Meet the real Carrie: Claire Danes looks back at eight seasons of the epic series Homeland

Claire Danes looks back at eight seasons of Homeland, and reflects on the onus of carrying the role of Carrie Mathison for almost a decade.

author_img Joy S Published :  24th February 2020 06:49 PM   |   Published :   |  24th February 2020 06:49 PM
Claire Danes

Claire Danes

‘CIA operative Carrie Mathison is on the lookout for an American prisoner who may have joined forces with Al-Qaeda. Released from being hostage after eight years, Marine Nicholas Brody is her suspect.’

This was our clue-in to Homeland, the spy thriller series that has now finally arrived at its end.

After eight seasons — and multiple Emmys and Golden Globes — Claire Danes, who leads the show as Carrie, tells us about her journey so far.

Can you tell us a little bit about taking on the role of Brody this season?
Claire:
Yeah. I thought that was very elegant storytelling. There's that perfect symmetry.

And I think just psychically, it fuses Carrie with Brody in a way that felt right. And she is so clear about her patriotism.

That is, she can be challenged in every way, but if her patriotism is questioned, I think that is probably the most profound insult she could imagine.

So that was also interesting to play and explore. It was a good entry point.

After all the seasons on Homeland, do you find yourself in discussion with your friends about world news, about what's happening in the Middle East? Because of the experience of Homeland, do you feel you have a bit of knowledge of the situation over there?    
Claire:
I think so. I think all that knowledge that we had was through the incredible access which was really funnelled into our storytelling. I don't feel like an authority on politics in general at large.

I mean, it was - it was relevant insofar as it informed my work on this show. So, I think it didn't really bleed out too much into the parameters beyond that.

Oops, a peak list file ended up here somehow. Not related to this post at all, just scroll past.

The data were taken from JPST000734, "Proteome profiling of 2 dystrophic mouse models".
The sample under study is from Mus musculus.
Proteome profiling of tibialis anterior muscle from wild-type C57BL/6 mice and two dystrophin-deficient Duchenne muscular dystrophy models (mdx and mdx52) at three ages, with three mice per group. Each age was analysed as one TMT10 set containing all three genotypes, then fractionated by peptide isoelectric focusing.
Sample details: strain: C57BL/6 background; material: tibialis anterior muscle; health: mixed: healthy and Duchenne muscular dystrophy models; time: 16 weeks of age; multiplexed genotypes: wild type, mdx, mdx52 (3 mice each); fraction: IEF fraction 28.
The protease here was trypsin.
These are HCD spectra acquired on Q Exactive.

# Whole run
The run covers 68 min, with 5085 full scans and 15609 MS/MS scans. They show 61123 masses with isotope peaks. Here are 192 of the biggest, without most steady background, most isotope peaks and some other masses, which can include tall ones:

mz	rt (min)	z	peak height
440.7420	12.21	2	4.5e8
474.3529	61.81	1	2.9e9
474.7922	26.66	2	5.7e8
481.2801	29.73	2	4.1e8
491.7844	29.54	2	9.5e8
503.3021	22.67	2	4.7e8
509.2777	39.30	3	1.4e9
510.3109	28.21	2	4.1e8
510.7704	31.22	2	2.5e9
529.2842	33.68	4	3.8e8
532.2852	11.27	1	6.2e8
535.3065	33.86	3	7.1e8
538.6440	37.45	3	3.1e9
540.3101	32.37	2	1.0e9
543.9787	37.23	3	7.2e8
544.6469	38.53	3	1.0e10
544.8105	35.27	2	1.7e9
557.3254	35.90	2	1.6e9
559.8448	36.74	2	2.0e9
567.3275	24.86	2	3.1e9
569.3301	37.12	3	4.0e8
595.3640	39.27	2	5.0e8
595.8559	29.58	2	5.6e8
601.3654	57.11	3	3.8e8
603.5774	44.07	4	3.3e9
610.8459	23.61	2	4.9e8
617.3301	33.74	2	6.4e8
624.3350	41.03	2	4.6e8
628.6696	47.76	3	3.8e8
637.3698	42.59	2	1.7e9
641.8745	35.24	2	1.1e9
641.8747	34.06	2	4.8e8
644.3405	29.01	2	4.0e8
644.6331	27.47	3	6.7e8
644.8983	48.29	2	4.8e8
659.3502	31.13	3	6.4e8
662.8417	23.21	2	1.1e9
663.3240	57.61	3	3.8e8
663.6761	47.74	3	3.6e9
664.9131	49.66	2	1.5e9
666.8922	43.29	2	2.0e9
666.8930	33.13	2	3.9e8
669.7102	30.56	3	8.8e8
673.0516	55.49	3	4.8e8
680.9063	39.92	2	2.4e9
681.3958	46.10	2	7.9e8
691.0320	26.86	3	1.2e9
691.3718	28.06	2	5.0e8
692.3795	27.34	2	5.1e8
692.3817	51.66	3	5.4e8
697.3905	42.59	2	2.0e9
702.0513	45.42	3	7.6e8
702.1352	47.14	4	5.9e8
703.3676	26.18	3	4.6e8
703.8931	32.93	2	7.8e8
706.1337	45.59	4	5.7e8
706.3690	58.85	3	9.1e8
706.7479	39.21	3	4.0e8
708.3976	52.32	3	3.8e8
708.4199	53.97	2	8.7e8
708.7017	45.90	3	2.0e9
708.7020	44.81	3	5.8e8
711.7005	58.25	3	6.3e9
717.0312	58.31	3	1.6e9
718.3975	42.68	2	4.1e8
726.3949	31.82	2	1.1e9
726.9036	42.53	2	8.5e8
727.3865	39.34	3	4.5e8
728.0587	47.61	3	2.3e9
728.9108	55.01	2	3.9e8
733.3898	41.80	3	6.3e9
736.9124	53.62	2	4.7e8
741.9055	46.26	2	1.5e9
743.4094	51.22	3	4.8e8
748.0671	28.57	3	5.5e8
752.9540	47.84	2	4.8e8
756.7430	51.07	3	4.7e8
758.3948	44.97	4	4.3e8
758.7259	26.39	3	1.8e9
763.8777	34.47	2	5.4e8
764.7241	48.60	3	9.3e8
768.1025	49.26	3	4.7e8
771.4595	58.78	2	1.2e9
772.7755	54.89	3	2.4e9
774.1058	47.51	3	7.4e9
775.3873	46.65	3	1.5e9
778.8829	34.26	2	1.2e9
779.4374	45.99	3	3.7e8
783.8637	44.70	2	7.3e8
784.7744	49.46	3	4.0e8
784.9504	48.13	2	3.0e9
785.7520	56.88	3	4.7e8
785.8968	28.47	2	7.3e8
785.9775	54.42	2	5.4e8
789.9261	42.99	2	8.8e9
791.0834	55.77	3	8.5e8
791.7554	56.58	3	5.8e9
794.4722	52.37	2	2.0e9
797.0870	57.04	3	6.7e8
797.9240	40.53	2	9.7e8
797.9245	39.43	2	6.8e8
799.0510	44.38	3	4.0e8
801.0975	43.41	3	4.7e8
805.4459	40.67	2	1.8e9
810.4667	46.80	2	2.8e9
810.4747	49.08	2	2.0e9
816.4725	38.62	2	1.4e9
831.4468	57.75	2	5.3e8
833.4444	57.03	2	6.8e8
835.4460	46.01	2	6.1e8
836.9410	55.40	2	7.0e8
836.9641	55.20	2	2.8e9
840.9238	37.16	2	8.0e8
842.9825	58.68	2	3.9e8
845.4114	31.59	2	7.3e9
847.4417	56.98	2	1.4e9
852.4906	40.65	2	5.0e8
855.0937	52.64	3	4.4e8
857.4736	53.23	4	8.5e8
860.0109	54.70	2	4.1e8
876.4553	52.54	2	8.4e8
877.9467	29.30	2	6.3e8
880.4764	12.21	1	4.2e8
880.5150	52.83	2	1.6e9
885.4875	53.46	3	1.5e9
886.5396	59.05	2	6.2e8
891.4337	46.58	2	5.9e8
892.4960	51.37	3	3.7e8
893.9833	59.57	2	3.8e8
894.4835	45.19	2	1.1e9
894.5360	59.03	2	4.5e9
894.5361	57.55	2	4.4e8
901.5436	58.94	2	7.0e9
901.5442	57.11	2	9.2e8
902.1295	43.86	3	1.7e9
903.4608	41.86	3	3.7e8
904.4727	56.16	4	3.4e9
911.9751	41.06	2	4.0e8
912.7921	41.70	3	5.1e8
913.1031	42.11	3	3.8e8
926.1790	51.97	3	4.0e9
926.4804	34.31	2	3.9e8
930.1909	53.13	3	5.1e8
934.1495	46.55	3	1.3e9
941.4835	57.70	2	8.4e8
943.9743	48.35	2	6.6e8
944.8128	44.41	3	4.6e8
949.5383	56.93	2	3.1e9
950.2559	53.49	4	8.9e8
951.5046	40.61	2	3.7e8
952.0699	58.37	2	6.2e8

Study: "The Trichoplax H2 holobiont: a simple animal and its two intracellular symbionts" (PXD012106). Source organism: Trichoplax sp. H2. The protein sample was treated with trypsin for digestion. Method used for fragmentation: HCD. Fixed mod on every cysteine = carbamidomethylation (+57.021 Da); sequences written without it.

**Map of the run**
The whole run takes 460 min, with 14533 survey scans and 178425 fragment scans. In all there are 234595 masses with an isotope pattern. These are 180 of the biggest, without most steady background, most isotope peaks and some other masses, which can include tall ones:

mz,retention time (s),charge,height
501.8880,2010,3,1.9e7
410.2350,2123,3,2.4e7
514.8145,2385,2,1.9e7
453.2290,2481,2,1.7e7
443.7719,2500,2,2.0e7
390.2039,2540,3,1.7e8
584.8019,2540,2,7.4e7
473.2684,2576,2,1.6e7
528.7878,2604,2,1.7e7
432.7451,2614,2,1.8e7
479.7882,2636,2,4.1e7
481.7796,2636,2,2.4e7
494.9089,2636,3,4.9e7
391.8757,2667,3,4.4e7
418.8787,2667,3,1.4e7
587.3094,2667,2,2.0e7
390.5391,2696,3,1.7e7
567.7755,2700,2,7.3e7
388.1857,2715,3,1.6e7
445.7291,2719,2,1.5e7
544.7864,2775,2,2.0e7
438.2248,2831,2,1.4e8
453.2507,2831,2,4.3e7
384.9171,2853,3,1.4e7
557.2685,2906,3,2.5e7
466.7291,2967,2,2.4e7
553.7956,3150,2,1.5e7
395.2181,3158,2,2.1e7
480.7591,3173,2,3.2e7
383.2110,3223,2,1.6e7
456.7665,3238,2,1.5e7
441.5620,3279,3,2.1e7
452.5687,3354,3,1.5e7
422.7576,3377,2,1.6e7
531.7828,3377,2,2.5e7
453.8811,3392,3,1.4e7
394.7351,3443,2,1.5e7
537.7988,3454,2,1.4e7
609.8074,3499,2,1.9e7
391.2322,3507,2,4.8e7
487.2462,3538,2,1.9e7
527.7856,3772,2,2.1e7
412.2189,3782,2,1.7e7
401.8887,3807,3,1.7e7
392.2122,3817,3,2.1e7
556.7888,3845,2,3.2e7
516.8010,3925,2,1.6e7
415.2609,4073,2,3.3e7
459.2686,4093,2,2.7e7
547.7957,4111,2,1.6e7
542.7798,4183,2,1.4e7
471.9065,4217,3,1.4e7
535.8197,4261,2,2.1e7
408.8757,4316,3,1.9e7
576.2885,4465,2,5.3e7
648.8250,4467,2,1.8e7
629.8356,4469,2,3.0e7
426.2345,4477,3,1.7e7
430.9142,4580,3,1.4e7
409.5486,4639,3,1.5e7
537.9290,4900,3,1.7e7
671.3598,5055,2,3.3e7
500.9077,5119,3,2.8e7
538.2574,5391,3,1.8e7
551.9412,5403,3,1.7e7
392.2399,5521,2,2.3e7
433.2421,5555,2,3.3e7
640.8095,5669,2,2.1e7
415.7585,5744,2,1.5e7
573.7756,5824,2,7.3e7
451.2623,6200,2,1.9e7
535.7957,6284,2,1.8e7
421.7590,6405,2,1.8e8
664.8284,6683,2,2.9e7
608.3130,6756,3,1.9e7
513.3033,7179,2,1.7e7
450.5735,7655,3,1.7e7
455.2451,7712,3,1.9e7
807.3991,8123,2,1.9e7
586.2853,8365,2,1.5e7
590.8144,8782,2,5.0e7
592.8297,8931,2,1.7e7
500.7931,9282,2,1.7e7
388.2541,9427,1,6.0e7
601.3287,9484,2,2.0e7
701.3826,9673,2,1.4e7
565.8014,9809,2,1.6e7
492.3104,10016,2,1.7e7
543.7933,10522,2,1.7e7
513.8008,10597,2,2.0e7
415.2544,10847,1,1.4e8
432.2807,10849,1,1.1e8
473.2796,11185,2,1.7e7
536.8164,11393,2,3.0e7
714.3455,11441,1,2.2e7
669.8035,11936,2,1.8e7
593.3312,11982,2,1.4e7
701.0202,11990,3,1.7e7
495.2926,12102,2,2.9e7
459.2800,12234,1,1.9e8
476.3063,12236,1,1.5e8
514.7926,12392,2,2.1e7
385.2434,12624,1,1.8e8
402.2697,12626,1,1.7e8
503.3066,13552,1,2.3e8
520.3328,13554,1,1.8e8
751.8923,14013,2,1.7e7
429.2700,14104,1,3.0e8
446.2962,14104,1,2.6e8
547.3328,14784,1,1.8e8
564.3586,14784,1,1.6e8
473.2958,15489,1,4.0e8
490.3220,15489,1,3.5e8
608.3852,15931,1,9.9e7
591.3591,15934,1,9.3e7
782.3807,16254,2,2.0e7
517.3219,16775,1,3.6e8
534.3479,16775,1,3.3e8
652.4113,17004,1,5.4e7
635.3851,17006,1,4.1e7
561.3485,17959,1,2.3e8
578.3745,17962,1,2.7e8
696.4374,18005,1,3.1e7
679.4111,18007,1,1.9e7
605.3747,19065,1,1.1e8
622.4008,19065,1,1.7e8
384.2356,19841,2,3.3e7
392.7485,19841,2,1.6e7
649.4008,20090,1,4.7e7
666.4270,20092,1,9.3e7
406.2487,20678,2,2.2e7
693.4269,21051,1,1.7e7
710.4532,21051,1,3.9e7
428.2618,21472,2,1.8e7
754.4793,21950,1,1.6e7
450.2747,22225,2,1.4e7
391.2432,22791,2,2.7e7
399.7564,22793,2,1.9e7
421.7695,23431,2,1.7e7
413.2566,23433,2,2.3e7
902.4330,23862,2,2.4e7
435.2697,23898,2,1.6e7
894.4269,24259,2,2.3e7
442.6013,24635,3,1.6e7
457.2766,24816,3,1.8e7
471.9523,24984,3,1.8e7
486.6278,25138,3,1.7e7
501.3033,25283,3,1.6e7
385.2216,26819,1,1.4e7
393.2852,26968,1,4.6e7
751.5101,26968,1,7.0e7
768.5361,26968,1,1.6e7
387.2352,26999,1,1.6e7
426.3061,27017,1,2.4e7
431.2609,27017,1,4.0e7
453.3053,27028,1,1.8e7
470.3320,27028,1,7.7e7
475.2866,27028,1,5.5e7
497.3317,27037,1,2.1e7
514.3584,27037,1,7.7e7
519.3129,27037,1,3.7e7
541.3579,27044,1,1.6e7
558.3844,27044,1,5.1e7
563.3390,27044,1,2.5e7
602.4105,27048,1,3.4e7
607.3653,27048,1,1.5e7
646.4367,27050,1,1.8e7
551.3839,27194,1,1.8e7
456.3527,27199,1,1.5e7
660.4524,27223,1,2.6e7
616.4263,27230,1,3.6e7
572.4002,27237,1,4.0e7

But, yeah. That's one of the things I will miss the most, was getting to have that direct interchange with actual policymakers and intelligence officers, and people who are really building the world around us rather than merely reflecting on it.  

Over these eight seasons, what were some of your favourite or most memorable episodes, and why do those stand out to you?
Claire:
Well, the first one that comes to mind is ‘Q&A’, I think. One, it's the first one where I met this lady. No. And it was kind of like a play.

You know, it was just so unusual in its structure, and it was just so beautifully written. And I'd just never done that before, had an hour-long conversation opposite another actor. So that was very memorable. 

Any scene with Mandy (Patinkin), basically. I mean, I remember my first scene, but I don't know what episode it was.

It was in the first season when I was talking to Mandy about my frustrations with the job and about being lonely. That I would be alone all my life. It's like a mission statement. That was their crisis. 

That was going to be the sacrifice that they were going to have to make over and over and over again.

So that was a meaningful exchange. I don't know. Gosh! That's what first comes to mind. There are many more. 

 

Claire Danes in Homeland